1949 Williams Star Series

This story begins several years ago when I was given the carcass of an old Williams baseball game.  The backglass was in fair shape, the playfield was somewhat complete and the case was solid (although it did have many layers of dark green paint on it and most of the mechanical parts were missing).  About a year later I had the opportunity to acquire another Star Series game, although complete, it had a bad backglass and the entire bottom of the case was rotten.  What I have included below is how I went about grafting one case on to the other to make one good game.   NOTE:  some of the pictures are not for the faint of heart.


In the beginning -- the power of moisture:


As can be seen in the above pictures, the bottom of the case was in pretty bad shape.  The complete plywood bottom of the case was missing and much of the bottom perimeter was either soft or entirely rotten.


The transformation begins:


In assessing the case, I could see that the case was made of solid wood (popular) and that some of the lower boards had begun to split on the glue lines.  With a little persuasion from a rubber mallet, the damaged pieces of wood were separated along the glue lines where I would insert the new portions.  I did have to clean the original glue joints by scraping them with a sharp chisel. 


The donor is prepped:


The donor case was another Star Series that had been painted a dark green and red.  Using paint stripper, I carefully removed the multiple layers of dark green paint. I applied paint stripper and only left it on a short time so it wouldn't remove the original paint.  Once I could see the original paint, I finished the paint removal with fine steel wool and lacquer thinner.  To my delight, the original paint looked pretty good for having hibernated so long under the slopped on overcoat.


The donor part is removed:

Using a felt tipped pen, I drew a line on the donor case from where I would cut the donor part.  I drew this line about 1/4 inch larger then was needed.  I used a regular hand held circular saw and cut the piece along the marked line.  A little persuasion with the rubber mallet separated the needed piece from the case.  I then took the donor part and checked to see how much wood I had to remove along the one edge to get a good fit.  I used a power jointer to remove the excess wood.  Using a jointer afforded me a straight piece of wood to make a neat and strong glue joint.  When I got the piece to where it was a good fit, I cleaned up the corner joint for good glue adhesion.  I made sure that everything fit nicely before I attempted to glue the side on permanently.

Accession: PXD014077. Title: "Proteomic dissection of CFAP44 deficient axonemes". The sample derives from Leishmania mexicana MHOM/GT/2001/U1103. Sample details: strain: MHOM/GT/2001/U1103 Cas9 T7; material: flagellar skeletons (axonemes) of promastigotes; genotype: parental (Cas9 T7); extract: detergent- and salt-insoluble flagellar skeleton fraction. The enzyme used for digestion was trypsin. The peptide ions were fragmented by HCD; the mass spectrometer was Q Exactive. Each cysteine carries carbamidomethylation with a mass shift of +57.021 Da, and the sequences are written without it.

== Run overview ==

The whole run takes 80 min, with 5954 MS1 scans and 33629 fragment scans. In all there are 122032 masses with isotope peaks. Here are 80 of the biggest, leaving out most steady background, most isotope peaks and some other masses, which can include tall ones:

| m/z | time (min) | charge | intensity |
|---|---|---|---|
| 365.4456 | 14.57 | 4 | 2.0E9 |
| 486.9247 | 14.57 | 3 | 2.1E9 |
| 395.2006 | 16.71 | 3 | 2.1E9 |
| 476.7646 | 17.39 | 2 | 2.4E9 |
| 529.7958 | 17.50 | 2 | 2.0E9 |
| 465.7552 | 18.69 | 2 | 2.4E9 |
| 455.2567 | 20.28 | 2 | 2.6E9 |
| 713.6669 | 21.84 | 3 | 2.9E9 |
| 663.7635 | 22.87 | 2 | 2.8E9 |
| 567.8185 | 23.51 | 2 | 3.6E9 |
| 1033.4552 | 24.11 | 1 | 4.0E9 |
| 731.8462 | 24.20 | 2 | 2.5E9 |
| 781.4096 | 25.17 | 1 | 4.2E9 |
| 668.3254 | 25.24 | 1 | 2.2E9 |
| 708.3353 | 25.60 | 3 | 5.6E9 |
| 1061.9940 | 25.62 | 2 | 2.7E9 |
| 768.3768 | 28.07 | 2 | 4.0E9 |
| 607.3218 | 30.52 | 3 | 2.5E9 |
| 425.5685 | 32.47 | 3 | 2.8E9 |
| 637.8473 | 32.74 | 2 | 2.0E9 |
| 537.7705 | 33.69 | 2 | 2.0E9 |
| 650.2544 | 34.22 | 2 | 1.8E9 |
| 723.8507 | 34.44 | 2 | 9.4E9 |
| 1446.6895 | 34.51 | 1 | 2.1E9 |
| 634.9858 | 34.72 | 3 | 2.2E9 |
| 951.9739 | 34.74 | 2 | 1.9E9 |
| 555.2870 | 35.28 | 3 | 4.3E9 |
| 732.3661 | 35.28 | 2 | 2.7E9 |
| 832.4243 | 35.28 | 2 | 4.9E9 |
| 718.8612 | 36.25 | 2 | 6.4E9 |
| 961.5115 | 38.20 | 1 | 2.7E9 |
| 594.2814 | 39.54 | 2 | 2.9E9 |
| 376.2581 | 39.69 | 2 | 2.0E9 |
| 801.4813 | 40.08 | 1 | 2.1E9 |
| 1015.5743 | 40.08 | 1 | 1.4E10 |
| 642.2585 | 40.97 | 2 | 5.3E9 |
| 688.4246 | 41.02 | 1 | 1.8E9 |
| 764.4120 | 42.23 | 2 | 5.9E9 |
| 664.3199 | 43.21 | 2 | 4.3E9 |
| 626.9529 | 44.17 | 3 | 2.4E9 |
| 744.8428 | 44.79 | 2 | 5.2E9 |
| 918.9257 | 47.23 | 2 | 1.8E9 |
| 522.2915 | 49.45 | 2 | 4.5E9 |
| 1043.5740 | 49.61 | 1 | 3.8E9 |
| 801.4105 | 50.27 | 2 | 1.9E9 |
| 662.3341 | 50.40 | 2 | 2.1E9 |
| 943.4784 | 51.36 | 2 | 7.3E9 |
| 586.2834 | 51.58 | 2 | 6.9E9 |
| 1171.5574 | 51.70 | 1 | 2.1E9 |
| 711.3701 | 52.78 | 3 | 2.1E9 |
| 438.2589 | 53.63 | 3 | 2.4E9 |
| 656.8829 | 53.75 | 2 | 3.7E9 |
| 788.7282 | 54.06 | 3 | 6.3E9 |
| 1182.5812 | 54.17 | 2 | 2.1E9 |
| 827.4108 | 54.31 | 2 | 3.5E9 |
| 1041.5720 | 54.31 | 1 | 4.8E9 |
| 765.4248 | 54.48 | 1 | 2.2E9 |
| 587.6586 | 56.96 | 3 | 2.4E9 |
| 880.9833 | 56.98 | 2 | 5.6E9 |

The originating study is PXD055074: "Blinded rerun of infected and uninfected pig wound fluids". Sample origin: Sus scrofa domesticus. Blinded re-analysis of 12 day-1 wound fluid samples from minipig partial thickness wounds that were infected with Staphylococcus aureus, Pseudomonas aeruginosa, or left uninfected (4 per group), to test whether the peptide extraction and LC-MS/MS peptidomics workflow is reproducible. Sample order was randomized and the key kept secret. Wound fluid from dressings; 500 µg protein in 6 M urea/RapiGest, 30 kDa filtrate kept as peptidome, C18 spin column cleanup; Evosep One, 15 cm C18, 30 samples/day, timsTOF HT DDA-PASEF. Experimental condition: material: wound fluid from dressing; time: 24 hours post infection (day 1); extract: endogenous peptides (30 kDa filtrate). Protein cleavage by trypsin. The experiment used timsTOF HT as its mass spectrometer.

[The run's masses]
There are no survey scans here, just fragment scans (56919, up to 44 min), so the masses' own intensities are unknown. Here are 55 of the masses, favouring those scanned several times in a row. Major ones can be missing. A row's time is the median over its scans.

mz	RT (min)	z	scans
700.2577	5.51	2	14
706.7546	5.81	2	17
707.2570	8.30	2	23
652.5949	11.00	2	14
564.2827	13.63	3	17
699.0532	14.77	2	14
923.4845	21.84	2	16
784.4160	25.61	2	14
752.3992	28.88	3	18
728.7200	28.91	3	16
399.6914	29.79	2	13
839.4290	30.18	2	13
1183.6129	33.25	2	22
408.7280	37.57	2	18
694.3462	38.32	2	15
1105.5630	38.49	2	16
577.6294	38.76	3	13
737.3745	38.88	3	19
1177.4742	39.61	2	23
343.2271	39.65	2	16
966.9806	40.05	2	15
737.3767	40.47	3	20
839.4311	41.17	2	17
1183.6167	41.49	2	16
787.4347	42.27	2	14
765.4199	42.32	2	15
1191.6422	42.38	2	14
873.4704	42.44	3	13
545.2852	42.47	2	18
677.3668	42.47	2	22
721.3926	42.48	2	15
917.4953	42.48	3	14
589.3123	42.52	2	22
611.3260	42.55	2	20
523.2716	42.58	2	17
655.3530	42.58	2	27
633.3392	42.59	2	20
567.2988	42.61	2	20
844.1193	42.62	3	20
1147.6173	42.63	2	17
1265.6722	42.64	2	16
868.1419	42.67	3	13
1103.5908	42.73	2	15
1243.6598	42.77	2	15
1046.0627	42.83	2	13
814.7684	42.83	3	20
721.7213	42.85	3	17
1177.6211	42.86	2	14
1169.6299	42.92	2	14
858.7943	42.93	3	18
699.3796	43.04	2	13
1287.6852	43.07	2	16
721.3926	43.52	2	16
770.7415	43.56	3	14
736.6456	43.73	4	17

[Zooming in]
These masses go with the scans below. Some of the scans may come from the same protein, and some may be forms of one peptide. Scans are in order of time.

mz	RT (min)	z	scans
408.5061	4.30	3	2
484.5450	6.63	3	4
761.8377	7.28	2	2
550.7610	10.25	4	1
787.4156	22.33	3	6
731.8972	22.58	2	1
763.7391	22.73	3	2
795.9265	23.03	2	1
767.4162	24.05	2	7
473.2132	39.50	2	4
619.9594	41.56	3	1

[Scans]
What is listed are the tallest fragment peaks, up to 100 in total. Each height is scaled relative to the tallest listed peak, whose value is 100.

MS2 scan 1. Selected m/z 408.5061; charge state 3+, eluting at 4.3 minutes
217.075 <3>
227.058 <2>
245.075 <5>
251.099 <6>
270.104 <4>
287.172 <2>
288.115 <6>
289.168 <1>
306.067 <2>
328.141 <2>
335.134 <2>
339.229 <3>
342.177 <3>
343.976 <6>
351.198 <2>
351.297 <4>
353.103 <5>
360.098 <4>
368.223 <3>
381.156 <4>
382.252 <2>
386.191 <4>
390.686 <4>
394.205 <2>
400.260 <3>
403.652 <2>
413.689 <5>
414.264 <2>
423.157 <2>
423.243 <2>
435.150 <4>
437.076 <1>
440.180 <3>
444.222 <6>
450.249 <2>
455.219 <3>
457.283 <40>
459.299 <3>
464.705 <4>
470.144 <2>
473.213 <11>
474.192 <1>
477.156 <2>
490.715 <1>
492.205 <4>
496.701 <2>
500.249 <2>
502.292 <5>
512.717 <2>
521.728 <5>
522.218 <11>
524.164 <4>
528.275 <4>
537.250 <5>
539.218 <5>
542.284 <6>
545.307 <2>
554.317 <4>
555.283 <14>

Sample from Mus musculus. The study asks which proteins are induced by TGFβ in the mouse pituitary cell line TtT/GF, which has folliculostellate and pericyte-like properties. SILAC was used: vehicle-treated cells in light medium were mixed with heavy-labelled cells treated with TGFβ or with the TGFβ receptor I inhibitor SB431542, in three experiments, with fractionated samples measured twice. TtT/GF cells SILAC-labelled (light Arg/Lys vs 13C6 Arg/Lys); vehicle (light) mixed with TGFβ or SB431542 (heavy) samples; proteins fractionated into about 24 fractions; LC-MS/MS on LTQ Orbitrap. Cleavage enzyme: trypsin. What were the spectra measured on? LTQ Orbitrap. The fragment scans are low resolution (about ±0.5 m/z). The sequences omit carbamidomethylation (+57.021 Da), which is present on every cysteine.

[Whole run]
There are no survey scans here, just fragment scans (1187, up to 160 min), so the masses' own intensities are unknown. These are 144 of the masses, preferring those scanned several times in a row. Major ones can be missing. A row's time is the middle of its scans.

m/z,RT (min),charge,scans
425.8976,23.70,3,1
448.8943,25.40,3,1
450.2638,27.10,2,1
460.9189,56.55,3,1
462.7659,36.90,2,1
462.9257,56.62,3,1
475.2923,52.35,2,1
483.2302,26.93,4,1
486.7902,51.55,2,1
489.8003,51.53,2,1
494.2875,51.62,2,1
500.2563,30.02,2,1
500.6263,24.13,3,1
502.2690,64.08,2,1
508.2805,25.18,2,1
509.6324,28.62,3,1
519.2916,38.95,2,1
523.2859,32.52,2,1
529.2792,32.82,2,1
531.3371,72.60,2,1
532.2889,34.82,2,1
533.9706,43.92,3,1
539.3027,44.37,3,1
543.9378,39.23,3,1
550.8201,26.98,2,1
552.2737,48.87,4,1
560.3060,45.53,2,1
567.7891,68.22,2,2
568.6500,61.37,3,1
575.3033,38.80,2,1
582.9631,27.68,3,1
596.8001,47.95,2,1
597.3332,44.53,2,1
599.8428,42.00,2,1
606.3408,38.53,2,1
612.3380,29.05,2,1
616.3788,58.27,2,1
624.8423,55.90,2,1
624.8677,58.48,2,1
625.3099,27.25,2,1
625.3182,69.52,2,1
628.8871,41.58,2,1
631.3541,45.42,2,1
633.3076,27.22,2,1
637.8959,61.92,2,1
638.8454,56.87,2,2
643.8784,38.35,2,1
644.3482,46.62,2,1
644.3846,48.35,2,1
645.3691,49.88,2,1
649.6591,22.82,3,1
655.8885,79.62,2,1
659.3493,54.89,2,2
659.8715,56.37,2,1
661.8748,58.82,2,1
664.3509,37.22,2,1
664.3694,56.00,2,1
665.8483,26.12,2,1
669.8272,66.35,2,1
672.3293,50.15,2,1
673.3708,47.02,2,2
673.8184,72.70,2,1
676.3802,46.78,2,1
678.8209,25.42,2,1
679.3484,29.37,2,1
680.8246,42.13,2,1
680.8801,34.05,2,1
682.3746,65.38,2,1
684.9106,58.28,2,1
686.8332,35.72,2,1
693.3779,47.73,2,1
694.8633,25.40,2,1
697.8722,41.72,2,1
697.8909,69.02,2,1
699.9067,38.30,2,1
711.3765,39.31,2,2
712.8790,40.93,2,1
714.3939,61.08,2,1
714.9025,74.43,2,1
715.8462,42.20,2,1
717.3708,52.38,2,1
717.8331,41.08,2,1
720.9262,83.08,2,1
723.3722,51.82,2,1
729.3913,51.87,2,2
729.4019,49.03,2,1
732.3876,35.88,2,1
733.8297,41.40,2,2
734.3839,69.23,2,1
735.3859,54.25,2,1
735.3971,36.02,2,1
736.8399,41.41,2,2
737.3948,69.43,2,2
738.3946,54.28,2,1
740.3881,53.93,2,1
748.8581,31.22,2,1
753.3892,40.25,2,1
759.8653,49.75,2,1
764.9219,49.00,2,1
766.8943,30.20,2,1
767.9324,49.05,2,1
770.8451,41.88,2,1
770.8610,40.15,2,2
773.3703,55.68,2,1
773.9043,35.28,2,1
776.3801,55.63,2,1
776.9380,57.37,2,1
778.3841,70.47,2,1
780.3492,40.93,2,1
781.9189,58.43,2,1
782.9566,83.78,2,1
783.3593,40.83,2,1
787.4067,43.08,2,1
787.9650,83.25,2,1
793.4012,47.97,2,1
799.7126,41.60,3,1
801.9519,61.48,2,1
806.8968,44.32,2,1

Let the gluing begin:

After a dry fit to make sure that the new piece fit nicely on to the case, I used white wood workers glue to insure a good glue joint.  I put a thin layer of white glue on all surfaces to be jointed.  I waited a minute or so for the glue to start to set up a little and then I jointed the two pieces together.  I added clamps (this step is necessary for a strong glue joint) and left the game set for over an hour.  I didn't worry about glue that expanded out of the joints because I would take care of that when I took the clamps off.  Make sure when the clamps are added, that the pieces stay aligned and that the clamps are not too tight (you don't want all the glue to ooze out of the joint). Once I took the clamps off, I took a sharp chisel and removed all the excess glue that escaped the joint.


The front pieces are done:


As can be seen from the two pictures, both sides were attached to the original case.  During this time, the original short bottom piece of plywood from the donor was also added.  I was happy to see that the colors were fairly close considering that the machines were probably built at different times.  Also, the stars almost line up perfectly considering metal templates were probably used to spray the stars on. 


The back also gets some work:


From the pictures above, it can be seen that the back of the machine also suffered some moisture damage.  This included the one side and a section across the back of the machine.  Just like in the front sections, I cut out the pieces along the factory glue joints.  I did have to make a cut perpendicular to the glue joint on the one cut since I only wanted to replace a small section.  I used the same process to clean up and glue the donor pieces on to the case.  Before gluing the one piece on the very back of the case, the original plywood from the donor was inserted into the case.  Small support blocks were added on the inside of the case as done from the factory.


The finished product

From two machines destined for the scrap heap came a game that still has its original paint and will be enjoyed for many years to come....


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